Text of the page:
In the Master’s view, the defendants had not pled sufficient particulars in support of a claim for bad faith. While some particulars appeared to be present, despite a generous reading allowing for drafting deficiencies, the Master felt that the pleadings remained unclear.

The defendants argued that certain paragraphs in their pleading were part of the “narrative” in support of their claim for breach of the duty of good faith and honest performance. However, the Master noted that more than a narrative is required to advance this claim. The pleadings were lacking a reference to the duty of good faith and honest performance.

The elements of each cause of action and supporting particulars must be identifiable and stated clearly so that the plaintiff knows what claims are being advanced against it, and to define the scope of documentary and oral discovery as well as the ultimate disposition of the action.

The Master accordingly struck the references to bad faith in the impugned paragraphs, with leave to amend.


The defendants also sought to add a crossclaim in tort for mental anguish and distress, relating to an accident suffered by one of the defendants, and an alleged consequential loss of income and employment opportunities. Both defendants also looked to seek damages for emotional and financial distress.

The Master found these claims problematic as well. None of the elements for any claims grounded in negligence had been pled, including: a duty of care; breach of the standard of care; or damages caused by a breach of the standard of care which were not too remote in law.

Similarly, the Master found that the elements of intentional infliction of mental suffering, which the defendants also sought to claim, had not been pled. The applicable paragraphs were accordingly struck.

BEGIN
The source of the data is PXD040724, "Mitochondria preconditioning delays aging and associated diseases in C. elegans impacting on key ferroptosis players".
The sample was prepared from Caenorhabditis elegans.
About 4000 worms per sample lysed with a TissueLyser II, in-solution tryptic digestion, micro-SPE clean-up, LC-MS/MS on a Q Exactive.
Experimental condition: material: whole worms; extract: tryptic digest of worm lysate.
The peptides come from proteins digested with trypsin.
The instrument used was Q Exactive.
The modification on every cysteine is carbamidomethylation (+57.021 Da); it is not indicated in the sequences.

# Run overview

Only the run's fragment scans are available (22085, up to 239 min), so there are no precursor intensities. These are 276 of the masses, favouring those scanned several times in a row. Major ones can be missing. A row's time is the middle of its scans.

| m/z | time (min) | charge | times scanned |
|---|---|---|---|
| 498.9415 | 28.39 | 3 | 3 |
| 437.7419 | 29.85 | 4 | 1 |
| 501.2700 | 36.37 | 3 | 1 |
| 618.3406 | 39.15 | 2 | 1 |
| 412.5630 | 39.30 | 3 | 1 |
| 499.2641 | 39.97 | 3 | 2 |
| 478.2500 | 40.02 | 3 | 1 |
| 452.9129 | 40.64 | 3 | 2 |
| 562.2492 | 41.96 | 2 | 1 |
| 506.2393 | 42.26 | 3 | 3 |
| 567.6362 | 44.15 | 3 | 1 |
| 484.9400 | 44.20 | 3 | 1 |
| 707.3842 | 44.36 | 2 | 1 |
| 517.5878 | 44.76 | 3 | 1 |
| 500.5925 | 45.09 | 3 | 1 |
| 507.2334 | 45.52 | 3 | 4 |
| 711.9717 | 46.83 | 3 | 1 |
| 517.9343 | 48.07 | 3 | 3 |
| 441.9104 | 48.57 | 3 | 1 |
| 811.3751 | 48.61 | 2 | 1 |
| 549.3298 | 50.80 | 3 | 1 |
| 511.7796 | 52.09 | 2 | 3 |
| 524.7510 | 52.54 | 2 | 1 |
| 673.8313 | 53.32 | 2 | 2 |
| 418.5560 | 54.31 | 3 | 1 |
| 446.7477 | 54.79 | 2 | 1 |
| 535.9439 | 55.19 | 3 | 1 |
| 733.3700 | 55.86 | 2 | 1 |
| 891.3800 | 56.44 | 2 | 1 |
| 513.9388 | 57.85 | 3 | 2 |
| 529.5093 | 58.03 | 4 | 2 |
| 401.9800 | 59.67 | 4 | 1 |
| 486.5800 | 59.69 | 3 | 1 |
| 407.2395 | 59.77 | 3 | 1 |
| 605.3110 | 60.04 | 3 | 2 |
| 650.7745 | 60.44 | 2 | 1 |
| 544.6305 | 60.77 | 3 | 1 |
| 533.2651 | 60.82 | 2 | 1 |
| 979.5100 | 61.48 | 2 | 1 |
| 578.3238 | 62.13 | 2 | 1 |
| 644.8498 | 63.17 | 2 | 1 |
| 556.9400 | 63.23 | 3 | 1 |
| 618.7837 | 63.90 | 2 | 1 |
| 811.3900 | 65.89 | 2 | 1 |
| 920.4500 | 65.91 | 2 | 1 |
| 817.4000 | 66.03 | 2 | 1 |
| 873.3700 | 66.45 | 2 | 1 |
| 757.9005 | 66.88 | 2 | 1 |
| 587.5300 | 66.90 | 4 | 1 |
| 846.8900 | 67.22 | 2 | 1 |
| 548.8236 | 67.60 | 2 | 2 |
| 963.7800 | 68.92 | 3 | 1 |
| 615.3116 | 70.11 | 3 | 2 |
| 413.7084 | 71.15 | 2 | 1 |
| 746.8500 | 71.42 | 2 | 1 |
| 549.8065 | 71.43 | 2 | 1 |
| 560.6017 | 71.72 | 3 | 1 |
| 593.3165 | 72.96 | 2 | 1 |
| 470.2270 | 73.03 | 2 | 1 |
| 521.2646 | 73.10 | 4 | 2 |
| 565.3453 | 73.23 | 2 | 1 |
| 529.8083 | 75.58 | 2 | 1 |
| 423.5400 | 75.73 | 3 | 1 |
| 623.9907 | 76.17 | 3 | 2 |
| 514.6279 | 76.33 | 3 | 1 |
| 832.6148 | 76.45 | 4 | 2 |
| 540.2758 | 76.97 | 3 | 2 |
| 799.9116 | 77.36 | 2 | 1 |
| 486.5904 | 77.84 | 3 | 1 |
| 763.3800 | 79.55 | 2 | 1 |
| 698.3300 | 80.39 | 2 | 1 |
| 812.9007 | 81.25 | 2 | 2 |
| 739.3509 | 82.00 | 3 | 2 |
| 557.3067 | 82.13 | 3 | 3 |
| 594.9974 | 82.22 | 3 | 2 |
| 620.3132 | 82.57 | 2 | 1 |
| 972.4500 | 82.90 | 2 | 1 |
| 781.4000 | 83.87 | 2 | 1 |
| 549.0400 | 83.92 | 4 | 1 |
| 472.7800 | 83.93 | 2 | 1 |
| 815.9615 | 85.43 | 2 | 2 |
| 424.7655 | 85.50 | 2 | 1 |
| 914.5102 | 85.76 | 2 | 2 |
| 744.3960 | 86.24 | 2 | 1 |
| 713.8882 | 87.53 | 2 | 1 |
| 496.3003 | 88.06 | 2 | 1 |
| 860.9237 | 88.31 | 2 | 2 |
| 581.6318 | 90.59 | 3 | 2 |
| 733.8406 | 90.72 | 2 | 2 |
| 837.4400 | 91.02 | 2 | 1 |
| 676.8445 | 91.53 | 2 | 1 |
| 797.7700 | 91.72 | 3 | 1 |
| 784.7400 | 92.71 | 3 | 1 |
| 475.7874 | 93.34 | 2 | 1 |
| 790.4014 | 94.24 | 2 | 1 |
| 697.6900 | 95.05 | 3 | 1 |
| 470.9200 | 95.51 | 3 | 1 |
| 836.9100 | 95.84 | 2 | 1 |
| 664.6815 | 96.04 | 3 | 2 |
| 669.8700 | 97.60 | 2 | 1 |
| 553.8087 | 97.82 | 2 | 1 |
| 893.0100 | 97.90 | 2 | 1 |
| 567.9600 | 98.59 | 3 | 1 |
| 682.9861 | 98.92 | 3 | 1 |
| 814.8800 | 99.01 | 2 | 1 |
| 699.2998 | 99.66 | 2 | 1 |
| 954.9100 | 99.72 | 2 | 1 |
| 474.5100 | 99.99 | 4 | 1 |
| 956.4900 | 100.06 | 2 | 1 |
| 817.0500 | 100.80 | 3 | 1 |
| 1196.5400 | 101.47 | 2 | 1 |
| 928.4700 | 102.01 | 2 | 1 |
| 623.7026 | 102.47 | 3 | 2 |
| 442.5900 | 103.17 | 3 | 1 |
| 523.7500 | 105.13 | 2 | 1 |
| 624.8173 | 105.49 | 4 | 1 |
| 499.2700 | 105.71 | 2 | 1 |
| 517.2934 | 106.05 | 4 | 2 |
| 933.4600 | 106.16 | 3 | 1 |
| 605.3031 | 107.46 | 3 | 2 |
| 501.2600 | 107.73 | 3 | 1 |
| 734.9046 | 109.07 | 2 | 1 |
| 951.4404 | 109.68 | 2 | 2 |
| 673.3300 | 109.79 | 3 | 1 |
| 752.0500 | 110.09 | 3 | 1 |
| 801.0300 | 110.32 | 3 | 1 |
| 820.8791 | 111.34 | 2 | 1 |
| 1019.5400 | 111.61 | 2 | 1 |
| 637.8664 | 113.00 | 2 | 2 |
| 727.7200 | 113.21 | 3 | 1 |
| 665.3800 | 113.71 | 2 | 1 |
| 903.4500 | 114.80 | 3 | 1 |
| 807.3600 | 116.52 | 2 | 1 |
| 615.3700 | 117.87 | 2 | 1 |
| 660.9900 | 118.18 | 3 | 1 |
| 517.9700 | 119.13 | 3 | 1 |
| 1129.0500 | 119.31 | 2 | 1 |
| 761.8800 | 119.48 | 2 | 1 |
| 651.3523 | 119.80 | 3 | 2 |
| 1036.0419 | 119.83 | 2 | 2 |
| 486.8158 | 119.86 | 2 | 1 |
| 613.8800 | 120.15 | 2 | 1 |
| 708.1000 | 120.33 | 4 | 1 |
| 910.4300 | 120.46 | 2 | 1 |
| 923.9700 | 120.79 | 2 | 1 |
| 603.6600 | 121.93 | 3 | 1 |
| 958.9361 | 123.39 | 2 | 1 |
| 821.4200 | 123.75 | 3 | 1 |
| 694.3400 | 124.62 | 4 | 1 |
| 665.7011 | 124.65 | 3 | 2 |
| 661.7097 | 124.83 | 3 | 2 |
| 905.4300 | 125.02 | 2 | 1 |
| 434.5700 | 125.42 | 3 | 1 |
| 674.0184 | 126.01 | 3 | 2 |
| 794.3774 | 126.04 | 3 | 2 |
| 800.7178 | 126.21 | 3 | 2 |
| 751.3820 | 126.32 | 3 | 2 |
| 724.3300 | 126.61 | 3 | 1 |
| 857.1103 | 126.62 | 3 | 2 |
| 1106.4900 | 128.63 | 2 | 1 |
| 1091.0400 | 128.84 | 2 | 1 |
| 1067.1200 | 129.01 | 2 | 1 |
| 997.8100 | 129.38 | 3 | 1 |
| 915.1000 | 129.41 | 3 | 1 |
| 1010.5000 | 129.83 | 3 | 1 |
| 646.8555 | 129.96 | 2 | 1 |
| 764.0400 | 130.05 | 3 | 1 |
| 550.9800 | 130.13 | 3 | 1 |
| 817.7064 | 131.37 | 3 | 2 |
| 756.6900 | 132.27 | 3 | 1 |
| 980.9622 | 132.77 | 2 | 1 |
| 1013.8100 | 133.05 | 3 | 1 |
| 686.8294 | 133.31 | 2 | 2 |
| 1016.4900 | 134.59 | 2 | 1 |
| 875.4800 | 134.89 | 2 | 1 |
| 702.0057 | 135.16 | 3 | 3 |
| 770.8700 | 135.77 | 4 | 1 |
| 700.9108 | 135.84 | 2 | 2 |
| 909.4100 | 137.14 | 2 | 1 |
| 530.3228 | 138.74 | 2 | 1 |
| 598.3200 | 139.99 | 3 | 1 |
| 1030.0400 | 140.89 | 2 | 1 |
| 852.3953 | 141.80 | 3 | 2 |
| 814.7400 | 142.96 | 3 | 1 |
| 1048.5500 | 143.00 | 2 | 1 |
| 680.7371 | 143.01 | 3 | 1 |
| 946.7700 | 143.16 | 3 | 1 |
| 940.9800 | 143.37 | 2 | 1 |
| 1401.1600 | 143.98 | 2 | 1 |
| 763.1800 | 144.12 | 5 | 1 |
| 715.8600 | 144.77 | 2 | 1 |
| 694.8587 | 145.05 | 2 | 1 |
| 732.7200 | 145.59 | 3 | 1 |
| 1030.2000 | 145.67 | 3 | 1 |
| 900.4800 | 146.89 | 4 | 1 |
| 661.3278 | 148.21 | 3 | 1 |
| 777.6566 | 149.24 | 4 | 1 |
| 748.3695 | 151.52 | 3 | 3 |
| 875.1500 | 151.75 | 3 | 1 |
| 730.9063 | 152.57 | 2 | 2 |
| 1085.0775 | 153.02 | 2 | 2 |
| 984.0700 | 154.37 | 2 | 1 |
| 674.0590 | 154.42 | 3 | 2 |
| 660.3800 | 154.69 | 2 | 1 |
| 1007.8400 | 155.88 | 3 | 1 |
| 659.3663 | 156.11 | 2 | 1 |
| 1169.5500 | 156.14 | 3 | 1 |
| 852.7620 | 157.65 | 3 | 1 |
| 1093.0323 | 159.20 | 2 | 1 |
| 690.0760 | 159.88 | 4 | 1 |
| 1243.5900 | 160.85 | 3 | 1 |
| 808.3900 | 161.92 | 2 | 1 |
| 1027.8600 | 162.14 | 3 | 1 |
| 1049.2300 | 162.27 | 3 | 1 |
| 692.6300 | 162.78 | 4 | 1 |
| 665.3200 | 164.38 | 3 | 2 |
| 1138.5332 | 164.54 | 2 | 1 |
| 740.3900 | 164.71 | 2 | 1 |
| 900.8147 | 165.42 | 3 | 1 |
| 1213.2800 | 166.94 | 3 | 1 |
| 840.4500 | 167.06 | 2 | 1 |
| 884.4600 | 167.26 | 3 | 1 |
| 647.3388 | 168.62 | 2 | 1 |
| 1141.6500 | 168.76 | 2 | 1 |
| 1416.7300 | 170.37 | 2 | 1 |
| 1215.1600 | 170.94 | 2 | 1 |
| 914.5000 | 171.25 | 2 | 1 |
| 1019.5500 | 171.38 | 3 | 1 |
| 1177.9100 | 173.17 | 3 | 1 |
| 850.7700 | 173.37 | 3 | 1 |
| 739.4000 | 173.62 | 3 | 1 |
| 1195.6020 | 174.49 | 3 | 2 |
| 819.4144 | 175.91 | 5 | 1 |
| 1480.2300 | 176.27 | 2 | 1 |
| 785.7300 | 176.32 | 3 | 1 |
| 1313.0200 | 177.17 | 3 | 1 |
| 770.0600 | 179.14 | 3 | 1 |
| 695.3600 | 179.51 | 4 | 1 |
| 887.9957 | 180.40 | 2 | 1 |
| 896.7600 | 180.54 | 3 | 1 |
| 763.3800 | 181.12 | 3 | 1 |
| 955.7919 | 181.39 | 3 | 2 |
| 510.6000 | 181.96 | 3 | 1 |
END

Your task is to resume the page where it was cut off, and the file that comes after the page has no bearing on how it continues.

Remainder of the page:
Other Allegations

The Master discussed the lack of sufficient clarity and precision in the proposed amendments to the pleadings. The defendants pled that they were unable to obtain financing for the property purchase due in part to the unexpectedly low appraised value of the property, and to the plaintiff having rejected their abatement request.

The defendants also pled that one of the reasons the appraised value of the property was lower than expected was due to the presence of a nearby development, which they alleged the plaintiff knew about. The Master found that there was no link between the defendants’ claims in this regard, and the allegations with respect to the appraised value, inability to secure financing and the plaintiff’s denial of an abatement.

Finally, the Master noted that one paragraph pled evidence by referring to documents obtained by the defendants.

The impugned paragraphs were accordingly struck.


Although pleadings should be read generously, there are some pleading deficiencies that cannot be forgiven. Bad faith is a legal conclusion that requires sufficient particulars when pleaded. The elements of each cause of action and supporting particulars must be identifiable and stated clearly, so that the responding party knows what claims are being advanced against it.

Pleadings in negligence should refer to the elements of negligence. Further, pleadings should not refer to settlement offers.  Failing to respect these requirements may result in the offending paragraphs of a pleading being struck.